Trying to recall events, circumstances, and impressions from 55 years before is a challenge. In 1960 I drove an Italian motor scooter from Tucson (near the border of Mexico) in Southern Arizona on a zig-zag path across the USA to Boston, Massachusetts on the East Coast. The maps say it can be done in approximately 2,500 road miles (4,000 km). I missed that mark by 4,000 or 5,000 miles (8,000 km). My intent is to tell the tale as truthfully as I can from memory. There was no diary or log, no camera for recording images, and no financial or mileage journal kept. So … that puts the two of us – you, the reader, and me, the storyteller, in a position where we must rely on my memory. And that’s risky. And that’s my disclaimer. And that’s the forward to this tale.
April 1960 –Twenty years old and seeking adventure. I had abandoned New England four months earlier, taken a flight to Southern Arizona based on the deliberate decision to allow the flip of a coin to tell me where to land. All of that is a separate story which I will relate soon… in the next paragraph actually. Suffice it to say, it’s April in Tucson. The winter residents, usually called “snowbirds”, have returned to their more northern homes, my job as a waiter at a resort hotel is ending for the season, my younger sister Phyllis will be married at the end of June back east in Connecticut, and I’m expected to be part of the wedding party.
How did I get to Tucson, Arizona? Raised in Connecticut, floundering around in various colleges, having some monumental encounters with and becoming intimate friends with both Jim Beam and Jack Daniels, I looked out the window of my crummy little apartment in Boston. The semester at Boston University was just beginning and I was supposed to register, but everything outside was gray, nasty, and cold. There was snow, spattered with slush, and a layer of exhaust soot and city dirt lightly blanketed everything. I was sober, and hugely irritated to have to go outside at all. Instead of going to register for any classes, I grumbled my way to a nearby bookstore where I grabbed a map of the United States and paid the pretty young woman at the cash register. Since no one else was in line, I unfolded the map, tore off the upper half (the northern part of the map) and gave it to the cashier. I remember saying “Sell this to somebody else. I don’t want to look at it.” With the southern half, I returned to my room, and looked at cities in the South … Miami, New Orleans, Houston, San Antonio, Albuquerque, Tucson, and San Diego. The last two seemed to pull at me. Carefully considering all the positives and negatives that the two towns offered, I flipped a coin and Tucson came up heads. Within an hour, I had packed my things, paid the little bit of rent due on my hovel, got into my car and started down the road to Connecticut, stopped at the airport north of Hartford, and bought a ticket for the next day’s flight. I asked my friend to drive me to the airport for the early morning flight. “Where’re you going?” Answer: “Tucson, Arizona.” A few more questions and answers and then “When are you coming back?” Answer: “I’m not. I may not stay there, but I’m not coming back.”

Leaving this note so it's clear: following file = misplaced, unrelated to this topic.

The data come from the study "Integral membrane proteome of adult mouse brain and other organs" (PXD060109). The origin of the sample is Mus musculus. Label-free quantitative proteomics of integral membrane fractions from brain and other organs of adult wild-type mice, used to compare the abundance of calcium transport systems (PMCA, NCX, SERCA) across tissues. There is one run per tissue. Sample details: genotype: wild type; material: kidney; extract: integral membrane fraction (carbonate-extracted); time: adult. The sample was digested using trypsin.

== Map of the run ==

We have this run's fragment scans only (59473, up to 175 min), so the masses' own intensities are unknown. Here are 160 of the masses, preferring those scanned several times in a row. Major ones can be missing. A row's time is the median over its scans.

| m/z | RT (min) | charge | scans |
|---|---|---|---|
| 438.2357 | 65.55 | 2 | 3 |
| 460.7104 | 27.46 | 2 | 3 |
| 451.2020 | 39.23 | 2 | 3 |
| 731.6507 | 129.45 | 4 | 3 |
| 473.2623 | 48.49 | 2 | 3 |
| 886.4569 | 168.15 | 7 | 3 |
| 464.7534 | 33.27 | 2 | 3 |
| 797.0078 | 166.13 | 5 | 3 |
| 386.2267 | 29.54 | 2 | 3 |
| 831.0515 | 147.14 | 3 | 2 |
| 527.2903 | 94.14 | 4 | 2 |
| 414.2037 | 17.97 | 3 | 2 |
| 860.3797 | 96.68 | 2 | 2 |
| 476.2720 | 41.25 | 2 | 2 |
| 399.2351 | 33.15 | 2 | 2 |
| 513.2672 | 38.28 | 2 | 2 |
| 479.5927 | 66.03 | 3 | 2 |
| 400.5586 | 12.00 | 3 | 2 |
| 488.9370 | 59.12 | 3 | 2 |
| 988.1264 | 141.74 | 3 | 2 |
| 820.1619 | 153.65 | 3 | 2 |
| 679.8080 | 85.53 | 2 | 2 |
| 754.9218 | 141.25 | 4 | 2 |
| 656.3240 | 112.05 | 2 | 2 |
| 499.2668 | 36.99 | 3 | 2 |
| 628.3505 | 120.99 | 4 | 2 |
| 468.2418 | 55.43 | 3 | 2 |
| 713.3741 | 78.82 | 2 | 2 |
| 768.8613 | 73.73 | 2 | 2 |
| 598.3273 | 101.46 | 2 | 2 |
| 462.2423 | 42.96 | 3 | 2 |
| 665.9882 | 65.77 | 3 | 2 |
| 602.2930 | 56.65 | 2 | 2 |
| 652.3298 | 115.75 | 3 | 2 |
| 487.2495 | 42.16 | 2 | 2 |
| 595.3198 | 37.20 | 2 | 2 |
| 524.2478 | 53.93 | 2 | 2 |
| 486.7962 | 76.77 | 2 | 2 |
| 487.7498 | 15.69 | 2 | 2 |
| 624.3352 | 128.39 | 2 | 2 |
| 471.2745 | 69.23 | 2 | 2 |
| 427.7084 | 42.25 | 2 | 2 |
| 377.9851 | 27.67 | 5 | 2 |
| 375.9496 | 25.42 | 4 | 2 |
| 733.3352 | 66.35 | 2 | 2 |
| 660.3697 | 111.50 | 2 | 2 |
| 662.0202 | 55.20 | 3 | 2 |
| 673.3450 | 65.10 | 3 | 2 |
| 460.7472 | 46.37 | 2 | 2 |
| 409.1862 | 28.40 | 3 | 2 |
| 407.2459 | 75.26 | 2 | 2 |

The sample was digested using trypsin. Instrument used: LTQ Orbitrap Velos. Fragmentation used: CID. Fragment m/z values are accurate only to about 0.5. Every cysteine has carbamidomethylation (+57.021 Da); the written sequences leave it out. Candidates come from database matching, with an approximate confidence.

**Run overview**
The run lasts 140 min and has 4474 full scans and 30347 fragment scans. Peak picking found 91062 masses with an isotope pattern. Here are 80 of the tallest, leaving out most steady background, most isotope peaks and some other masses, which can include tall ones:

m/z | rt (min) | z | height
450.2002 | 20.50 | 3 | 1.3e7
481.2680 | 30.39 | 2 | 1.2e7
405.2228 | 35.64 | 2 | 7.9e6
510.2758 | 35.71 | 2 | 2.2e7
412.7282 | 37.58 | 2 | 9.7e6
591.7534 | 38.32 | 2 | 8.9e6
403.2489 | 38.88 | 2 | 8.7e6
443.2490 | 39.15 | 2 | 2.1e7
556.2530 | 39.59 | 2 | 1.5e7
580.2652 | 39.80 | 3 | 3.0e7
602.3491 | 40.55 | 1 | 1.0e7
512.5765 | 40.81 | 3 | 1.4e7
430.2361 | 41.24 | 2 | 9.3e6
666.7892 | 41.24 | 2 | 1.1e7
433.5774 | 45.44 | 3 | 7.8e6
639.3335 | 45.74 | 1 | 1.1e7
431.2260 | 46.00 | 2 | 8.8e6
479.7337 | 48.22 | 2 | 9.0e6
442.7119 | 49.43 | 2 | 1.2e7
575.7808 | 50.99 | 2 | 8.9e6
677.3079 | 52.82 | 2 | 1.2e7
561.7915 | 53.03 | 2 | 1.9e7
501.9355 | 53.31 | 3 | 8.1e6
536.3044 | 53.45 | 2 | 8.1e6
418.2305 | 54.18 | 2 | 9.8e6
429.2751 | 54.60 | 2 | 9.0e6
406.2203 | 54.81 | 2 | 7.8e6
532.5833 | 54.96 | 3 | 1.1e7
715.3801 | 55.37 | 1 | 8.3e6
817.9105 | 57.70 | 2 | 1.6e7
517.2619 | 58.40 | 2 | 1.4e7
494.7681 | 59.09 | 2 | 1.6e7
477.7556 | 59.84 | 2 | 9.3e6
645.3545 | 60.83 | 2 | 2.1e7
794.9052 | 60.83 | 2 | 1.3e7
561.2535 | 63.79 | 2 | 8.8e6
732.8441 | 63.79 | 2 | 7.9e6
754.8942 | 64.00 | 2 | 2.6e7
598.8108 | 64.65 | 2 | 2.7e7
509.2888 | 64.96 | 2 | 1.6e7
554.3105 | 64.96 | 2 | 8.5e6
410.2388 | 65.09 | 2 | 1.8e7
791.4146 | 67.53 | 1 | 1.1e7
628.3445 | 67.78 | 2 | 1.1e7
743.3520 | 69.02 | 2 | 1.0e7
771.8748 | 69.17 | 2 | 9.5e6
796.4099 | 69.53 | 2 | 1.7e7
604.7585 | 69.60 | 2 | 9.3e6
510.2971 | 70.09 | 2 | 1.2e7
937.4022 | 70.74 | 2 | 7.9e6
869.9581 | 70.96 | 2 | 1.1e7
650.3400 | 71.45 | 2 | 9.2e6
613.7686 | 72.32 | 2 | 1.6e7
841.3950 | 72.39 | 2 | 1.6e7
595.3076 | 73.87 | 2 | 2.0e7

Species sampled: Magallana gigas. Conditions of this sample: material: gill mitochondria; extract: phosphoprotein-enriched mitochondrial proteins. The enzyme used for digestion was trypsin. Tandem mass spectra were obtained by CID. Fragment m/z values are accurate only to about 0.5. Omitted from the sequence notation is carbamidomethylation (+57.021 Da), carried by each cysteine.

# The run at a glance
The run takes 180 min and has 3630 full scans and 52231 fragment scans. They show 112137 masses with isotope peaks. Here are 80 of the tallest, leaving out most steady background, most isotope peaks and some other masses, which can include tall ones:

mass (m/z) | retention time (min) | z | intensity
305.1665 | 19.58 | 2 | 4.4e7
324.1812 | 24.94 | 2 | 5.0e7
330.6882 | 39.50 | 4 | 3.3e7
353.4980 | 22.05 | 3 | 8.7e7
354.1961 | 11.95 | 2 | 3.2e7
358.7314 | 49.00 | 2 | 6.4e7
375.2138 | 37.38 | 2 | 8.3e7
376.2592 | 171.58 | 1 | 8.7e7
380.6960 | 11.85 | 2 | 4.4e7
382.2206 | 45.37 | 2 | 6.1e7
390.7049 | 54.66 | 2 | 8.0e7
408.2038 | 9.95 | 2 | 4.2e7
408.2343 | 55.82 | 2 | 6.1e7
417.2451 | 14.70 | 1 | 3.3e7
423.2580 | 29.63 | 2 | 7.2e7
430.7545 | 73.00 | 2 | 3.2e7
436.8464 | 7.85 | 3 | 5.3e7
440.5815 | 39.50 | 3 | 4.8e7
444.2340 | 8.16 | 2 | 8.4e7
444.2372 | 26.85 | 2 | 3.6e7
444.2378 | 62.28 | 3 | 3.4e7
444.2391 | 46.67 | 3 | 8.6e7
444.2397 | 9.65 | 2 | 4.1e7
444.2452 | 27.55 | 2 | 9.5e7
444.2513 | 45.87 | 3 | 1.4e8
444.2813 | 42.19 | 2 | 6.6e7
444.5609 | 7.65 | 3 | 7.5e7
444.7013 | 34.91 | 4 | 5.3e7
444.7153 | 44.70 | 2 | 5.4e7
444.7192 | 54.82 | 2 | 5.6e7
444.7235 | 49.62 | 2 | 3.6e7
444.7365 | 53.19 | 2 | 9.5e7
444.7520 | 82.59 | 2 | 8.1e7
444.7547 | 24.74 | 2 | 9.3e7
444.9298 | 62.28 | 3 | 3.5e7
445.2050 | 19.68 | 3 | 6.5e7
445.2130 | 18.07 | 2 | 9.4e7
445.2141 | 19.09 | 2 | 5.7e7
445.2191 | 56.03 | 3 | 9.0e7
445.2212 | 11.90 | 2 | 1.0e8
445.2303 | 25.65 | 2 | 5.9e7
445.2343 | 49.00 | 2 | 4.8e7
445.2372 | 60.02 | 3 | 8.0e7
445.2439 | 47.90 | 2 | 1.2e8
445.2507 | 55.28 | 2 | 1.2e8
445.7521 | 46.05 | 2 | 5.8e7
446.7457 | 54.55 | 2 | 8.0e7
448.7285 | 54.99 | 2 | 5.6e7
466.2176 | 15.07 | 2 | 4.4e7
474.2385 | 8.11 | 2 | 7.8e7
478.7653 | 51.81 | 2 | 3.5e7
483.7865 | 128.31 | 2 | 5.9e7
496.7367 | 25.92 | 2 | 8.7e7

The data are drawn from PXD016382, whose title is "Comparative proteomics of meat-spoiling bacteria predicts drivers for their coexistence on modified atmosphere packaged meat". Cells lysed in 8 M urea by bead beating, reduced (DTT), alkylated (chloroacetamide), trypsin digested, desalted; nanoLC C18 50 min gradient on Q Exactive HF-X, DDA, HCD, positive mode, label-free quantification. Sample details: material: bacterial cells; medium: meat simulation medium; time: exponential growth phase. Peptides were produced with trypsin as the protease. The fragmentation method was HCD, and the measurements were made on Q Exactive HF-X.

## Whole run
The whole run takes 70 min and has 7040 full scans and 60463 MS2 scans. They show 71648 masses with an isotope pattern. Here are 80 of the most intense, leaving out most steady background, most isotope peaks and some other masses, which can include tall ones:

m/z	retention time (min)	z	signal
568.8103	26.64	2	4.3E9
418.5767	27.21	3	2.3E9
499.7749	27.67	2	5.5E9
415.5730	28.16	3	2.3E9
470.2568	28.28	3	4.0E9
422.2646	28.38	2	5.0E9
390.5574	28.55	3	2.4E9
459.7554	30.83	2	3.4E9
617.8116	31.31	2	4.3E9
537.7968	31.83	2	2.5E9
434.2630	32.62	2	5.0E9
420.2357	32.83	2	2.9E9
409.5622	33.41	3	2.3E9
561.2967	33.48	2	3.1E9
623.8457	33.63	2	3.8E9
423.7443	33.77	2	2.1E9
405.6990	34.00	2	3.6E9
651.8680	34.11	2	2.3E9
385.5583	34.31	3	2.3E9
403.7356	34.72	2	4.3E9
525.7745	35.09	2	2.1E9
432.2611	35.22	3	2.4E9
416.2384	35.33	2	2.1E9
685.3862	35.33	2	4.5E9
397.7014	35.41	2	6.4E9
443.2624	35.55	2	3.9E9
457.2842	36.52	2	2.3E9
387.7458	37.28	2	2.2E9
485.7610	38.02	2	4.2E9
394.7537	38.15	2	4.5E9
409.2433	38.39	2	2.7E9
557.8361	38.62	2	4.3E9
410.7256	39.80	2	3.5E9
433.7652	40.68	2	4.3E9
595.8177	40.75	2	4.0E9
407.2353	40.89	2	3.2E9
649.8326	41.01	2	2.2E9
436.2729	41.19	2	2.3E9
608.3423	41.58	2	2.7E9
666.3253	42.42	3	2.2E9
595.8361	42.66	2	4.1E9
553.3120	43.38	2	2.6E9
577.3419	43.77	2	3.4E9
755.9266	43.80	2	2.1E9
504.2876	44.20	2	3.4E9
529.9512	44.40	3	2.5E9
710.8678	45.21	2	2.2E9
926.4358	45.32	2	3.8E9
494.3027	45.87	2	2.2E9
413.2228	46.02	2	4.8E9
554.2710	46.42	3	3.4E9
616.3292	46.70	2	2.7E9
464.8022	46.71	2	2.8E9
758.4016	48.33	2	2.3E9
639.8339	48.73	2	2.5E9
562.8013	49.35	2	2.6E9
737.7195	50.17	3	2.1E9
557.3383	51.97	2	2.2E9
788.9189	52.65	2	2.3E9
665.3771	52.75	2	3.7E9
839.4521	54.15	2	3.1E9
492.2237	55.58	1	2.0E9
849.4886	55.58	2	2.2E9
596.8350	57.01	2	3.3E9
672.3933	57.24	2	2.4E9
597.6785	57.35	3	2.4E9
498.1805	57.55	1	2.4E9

In Tucson, in January, I had purchased an almost new 1959 Lambretta 125 motor scooter. It seemed to be a very reliable, well-crafted, and efficient machine … reasonably quiet and rather comfortable. Italian made, the Lambretta is very similar to the better-known Vespa (“wasp” in Italian, probably for it buzzing sound or perhaps because it can dart in and out of traffic). Top speed about 42 miles per hour (67 kmh) with the windshield and probably a bit faster without.
So now I’ve told you a little about the man and a little about the machine and now for the madness of my plan to cross this big nation, the USA. Any decent plan considers quite a number of factors. My plan did not and was largely based on three considerations: (1) generally aim the Lambretta (now named ‘Tony’) north and eastward; (2) try to arrive a day or two prior to June 29th in Connecticut (the date of my sister’s wedding); and (3) invite at least one new thing or adventure each day while experiencing this exotic thing called ‘America.’ While I was ‘going back to New England’ as I had vowed not to do, I knew it was for a very brief period and not a valid vow breaker.
Jack Kerouac was a French-Canadian American ‘Beat Generation’ author. His book ‘On the Road’ (a great read, written on a 120-ft roll with no paragraphs, but with a driven energy) had caused me to think about crossing the US two years before. Here was the chance to do it, to try something different. I’m sure some people have walked and bicycled and maybe even roller skated across the country, so to scooter across was not hugely brave… just a bit unusual, and except for (1) and (2) above, the plan was to go with no plan. Just go. Just Go!